Everything You Ever Wanted, or Will Ever Need to Know About Hypertension

silent heart attack            The risk of high blood pressure is one of the most pertinent issues in today's medical world. Media, news articles and advertisements warn us daily of the devastating effects of high blood pressure. There are tens, perhaps hundreds of drugs out there claiming to be the most effective way of reducing high blood pressure, and countless news segments advising us of the proper way to reduce blood pressure through exercise, the reduction of alcohol intake and meditation.
            With the flood of information that has appeared in the last few years about keeping your blood pressure in check, filtering out the best and most accurate information can be intimidating. However, assessing the risks of blood pressure and hypertension has never been more important with obesity at record highs, and the nation's health deteriorating.

By understanding the risks of high blood pressure, educating yourself in risk management, and becoming informed on the consequences of not addressing them, you can make more beneficial decisions relating to your health.
Hypertension

Before we can speak to the risk factors of high blood pressure, we must first address what blood pressure is. Blood pressure refers to the force of blood pushing against the walls of your arteries. Much like the way an over pumped tire can quickly become damaged, blood vessels and capillaries can also wear out from too much pressure.

Blood pressure is measured by two numbers. The first number which usually appears on top of the second represents the pressure on the artery walls when they are filled with blood. The second number represents the pressure on artery walls in between beats, when the heart takes a momentary break.

Risk Factors

Perhaps the best way to deal with high blood pressure is to prevent it all together. Although hypertension is generally known to be a silent killer, there are precautionary actions you can take to reduce the chances of your blood pressure rising.

Chronic Conditions: High cholesterol, diabetes, kidney disease and sleep apnea can all increase your risk for heart disease. If you have any of these conditions, talk to your doctor about controlling them and about how they may interfere with your blood pressure.

Stress: Stress can cause short but dramatic, perhaps life threatening spikes in blood pressure. Long term bouts of anxiety can lead to serious heart disease. Try to deal with the source of your anxiety or stress immediately, but do not use tobacco or alcohol to do so. Not only will alcohol do little to correct your stress, it will also lead to hypertension.

Obesity: As your weight increases, so does the amount of blood needed to supply oxygen and nutrients to your body tissues. The more blood in your body, the harder your heart has to work to pump blood, and thus the more pressure is put on the artery walls.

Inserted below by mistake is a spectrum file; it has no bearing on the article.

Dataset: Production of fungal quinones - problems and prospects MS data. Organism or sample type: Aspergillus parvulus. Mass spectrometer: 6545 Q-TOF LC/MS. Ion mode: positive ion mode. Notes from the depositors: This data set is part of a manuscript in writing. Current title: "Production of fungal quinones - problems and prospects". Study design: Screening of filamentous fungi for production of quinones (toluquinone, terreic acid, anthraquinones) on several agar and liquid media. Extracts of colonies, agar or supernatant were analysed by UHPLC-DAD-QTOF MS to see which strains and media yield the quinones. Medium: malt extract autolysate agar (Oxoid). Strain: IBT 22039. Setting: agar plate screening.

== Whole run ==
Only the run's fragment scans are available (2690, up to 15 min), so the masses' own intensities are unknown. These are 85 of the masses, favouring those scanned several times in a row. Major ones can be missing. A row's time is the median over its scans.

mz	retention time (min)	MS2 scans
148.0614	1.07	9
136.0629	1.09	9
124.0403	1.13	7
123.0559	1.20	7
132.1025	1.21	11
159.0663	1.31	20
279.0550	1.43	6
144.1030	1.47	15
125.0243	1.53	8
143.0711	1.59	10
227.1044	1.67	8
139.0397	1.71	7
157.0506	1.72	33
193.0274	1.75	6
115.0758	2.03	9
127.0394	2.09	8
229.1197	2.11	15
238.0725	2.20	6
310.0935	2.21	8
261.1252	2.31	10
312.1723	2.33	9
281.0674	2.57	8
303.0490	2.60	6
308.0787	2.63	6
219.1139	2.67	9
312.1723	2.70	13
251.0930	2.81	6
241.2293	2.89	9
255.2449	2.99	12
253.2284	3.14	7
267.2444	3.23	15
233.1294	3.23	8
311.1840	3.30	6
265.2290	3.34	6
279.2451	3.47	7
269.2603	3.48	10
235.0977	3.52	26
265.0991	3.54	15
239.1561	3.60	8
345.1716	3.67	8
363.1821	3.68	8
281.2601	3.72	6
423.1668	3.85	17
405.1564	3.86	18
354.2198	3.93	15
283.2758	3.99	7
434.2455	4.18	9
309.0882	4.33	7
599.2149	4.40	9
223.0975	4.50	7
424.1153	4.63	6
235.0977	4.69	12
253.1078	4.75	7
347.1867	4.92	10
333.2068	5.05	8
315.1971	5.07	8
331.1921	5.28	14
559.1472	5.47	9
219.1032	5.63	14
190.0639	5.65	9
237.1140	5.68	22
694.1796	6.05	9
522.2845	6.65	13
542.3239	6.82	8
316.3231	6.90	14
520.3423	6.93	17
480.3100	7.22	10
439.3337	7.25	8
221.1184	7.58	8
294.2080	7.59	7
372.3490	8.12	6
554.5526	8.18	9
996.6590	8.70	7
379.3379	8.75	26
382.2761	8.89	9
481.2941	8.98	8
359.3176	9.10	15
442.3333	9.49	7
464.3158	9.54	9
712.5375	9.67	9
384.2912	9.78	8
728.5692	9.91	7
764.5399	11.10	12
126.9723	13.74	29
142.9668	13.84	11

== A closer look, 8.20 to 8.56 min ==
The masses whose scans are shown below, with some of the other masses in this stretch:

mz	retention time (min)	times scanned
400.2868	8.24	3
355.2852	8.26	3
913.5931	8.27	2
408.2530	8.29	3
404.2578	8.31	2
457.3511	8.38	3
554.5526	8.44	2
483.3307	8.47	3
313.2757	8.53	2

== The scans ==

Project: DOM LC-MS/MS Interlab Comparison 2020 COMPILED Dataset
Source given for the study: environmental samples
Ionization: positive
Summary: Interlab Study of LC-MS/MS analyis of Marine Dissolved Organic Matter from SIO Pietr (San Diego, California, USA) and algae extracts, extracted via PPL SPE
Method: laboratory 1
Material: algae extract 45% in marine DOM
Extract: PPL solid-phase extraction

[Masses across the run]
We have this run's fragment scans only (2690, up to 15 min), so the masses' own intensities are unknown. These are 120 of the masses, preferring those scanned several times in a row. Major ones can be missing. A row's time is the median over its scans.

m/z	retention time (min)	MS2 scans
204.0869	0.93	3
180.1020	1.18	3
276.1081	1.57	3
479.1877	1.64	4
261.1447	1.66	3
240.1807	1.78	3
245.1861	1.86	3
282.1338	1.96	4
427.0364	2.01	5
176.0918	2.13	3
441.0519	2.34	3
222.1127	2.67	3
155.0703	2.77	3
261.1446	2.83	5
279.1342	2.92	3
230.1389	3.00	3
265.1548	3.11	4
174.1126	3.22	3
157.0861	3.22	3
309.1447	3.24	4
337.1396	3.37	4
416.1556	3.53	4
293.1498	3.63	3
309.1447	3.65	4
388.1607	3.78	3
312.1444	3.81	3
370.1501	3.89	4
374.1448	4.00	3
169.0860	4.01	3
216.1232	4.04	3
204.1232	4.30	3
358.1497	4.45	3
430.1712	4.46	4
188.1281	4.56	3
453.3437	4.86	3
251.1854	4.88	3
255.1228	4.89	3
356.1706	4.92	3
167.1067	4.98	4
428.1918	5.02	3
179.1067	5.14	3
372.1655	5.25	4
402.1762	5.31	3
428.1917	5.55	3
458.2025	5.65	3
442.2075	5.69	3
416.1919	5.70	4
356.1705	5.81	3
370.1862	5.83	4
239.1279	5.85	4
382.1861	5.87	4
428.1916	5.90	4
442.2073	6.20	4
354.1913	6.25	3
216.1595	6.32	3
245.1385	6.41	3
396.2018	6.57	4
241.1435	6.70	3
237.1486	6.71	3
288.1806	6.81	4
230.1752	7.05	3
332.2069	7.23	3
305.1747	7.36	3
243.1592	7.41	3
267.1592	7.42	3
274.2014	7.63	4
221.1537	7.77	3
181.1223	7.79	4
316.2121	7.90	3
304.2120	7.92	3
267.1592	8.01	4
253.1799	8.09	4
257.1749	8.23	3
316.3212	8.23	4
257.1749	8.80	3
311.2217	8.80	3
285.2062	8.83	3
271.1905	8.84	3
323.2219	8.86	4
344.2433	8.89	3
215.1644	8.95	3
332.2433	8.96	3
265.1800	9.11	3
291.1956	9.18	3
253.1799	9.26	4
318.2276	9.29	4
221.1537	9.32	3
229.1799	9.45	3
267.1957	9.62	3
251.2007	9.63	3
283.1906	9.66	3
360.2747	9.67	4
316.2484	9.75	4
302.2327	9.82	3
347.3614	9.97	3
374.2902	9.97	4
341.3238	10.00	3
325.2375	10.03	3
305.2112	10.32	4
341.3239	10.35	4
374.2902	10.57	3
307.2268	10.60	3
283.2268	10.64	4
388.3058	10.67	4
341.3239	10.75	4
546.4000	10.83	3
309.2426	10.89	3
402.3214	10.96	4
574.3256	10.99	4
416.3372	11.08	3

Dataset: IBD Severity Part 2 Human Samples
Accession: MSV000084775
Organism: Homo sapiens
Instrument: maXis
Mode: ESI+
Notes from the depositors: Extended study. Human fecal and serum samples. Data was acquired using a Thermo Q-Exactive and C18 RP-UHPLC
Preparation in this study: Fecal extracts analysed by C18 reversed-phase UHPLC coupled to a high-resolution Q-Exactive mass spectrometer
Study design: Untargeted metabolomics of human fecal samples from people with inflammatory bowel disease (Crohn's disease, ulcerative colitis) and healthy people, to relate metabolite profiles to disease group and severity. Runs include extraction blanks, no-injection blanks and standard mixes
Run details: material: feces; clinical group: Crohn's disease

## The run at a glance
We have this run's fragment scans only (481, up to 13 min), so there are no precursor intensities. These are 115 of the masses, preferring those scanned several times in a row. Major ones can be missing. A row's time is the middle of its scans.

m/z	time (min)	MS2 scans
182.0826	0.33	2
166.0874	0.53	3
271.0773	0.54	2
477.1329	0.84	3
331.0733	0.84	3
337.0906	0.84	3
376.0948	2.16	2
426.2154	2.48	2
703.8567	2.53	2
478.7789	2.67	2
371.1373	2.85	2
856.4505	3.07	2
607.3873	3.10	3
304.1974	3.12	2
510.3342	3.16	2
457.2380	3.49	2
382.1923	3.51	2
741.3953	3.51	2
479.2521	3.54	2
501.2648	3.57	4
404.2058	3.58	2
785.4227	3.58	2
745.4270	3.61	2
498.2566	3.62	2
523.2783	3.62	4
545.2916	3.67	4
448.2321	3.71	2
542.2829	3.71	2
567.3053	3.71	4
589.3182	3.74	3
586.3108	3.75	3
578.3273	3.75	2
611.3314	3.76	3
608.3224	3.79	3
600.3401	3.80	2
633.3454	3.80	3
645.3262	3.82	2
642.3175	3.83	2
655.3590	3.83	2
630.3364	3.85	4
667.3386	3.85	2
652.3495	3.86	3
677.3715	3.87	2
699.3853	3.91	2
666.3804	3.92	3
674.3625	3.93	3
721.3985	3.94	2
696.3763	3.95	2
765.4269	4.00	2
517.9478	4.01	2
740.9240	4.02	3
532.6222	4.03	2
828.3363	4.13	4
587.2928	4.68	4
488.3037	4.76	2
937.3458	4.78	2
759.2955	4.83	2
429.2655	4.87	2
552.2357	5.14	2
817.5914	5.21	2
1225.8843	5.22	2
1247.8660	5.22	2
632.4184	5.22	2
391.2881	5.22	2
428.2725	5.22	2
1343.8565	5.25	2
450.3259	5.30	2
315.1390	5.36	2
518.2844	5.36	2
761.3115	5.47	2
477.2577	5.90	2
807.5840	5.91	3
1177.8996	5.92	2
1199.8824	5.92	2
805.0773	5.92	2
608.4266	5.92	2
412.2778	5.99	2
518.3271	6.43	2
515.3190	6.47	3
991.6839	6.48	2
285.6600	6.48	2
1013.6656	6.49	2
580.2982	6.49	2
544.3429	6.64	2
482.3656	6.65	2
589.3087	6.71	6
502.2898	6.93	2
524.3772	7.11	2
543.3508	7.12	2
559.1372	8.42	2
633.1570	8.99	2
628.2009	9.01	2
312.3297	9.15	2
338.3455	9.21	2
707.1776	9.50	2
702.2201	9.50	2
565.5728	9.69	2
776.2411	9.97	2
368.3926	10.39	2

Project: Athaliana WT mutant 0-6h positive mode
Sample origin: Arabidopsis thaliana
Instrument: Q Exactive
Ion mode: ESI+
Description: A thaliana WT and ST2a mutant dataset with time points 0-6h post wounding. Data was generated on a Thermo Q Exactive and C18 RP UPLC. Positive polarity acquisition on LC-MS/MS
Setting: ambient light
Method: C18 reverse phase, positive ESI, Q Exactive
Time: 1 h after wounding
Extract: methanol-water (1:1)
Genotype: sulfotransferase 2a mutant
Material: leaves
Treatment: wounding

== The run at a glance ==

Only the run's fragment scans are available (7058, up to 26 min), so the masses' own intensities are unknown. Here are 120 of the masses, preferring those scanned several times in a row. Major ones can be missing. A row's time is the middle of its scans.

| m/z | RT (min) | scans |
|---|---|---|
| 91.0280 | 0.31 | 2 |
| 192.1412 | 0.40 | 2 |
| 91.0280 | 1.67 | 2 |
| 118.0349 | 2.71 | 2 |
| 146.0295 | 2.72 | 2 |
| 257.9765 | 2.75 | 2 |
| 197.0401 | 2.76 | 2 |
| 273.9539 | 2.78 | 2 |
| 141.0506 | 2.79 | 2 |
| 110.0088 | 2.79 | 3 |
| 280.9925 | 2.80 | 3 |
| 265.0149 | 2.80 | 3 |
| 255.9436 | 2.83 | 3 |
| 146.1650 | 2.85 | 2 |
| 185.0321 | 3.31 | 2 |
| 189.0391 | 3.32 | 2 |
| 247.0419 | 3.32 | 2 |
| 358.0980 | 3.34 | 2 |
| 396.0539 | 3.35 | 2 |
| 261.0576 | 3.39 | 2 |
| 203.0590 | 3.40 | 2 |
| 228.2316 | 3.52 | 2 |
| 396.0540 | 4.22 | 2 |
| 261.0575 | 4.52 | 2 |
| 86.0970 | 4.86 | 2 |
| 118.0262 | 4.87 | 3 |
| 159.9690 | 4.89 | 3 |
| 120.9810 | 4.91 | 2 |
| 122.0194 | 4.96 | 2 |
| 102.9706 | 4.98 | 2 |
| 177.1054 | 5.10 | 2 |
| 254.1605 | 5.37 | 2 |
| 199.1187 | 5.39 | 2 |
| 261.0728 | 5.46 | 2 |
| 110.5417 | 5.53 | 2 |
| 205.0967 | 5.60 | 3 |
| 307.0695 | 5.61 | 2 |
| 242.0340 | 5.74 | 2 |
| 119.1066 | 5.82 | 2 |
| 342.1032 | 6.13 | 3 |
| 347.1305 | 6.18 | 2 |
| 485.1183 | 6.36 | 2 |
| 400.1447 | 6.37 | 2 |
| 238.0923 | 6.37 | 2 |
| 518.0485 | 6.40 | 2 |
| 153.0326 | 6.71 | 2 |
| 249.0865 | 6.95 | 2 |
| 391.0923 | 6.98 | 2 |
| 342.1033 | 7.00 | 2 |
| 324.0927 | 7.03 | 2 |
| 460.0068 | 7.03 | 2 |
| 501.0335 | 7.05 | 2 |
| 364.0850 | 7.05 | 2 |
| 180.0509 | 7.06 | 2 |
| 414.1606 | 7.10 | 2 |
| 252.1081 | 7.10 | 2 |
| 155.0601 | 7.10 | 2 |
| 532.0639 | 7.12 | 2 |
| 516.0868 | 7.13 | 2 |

Lack of physical activity: Without regular physical activity to keep the heart strong, there is little to slow or stop the effects of hypertension. In addition, lack of physical activity can cause obesity.

Sodium Overdose: Too much sodium is one of the most detrimental substances to your heart. Sodium causes your body to retain body fluid, which in turn increases blood pressure

Potassium Deficiency: Potassium is fundamental to the process of sodium absorption into the cells. Without enough amounts of potassium, sodium will sit in your blood and raise your blood pressure.

Vitamin D Deficiency: Whether or not vitamin D actually helps prevent heart disease or not is still in debated. Some researchers believe that vitamin D effects an enzyme produced in the kidneys that is directly correlated with blood pressure.

Alcohol Overdose: Heavy alcohol consumption over a long period of time can severely damage the heart. In addition, binge drinking causes your blood pressure to spike.

Age: The older you get, the greater your risk for high blood pressure.

Sex: Men are more likely to develop high blood pressure in their 30s and 40s while women are more likely to see hypertension after menopause.

Race: Hypertension is much more common in African Americans and develops at an earlier age than Caucasians.

Symptoms

A contributing factor to the seriousness of high blood pressure is how hard it is to detect. You could be suffering from high blood pressure right now and wouldn't have any idea because you don't display any symptoms. In fact, the majority of Canadians go through life without even knowing their lives are in danger from high blood pressure.

By and large, the symptoms of hypertension are case specific. Even more troubling is the similarity between hypertension symptoms and the symptoms of many other common ailments. With that said, please do not take lightly any of the following symptoms if you do indeed possess them. Immediately contact your doctor or health physician if any of the following apply:

  • Severe headache
  • Confusion or fatigue
  • Irregular heartbeat
  • Bloody or red urine
  • Pounding in your chest, neck, or ears
  • Difficulty breathing
  • Chest pain

Generally, these symptoms represent the symptoms of the most severe cases of high blood pressure. If you find yourself experiencing many of these symptoms, see a doctor immediately as your may be at risk of a hypertension crisis, which could lead to a stroke or a heart attack.

Diagnosis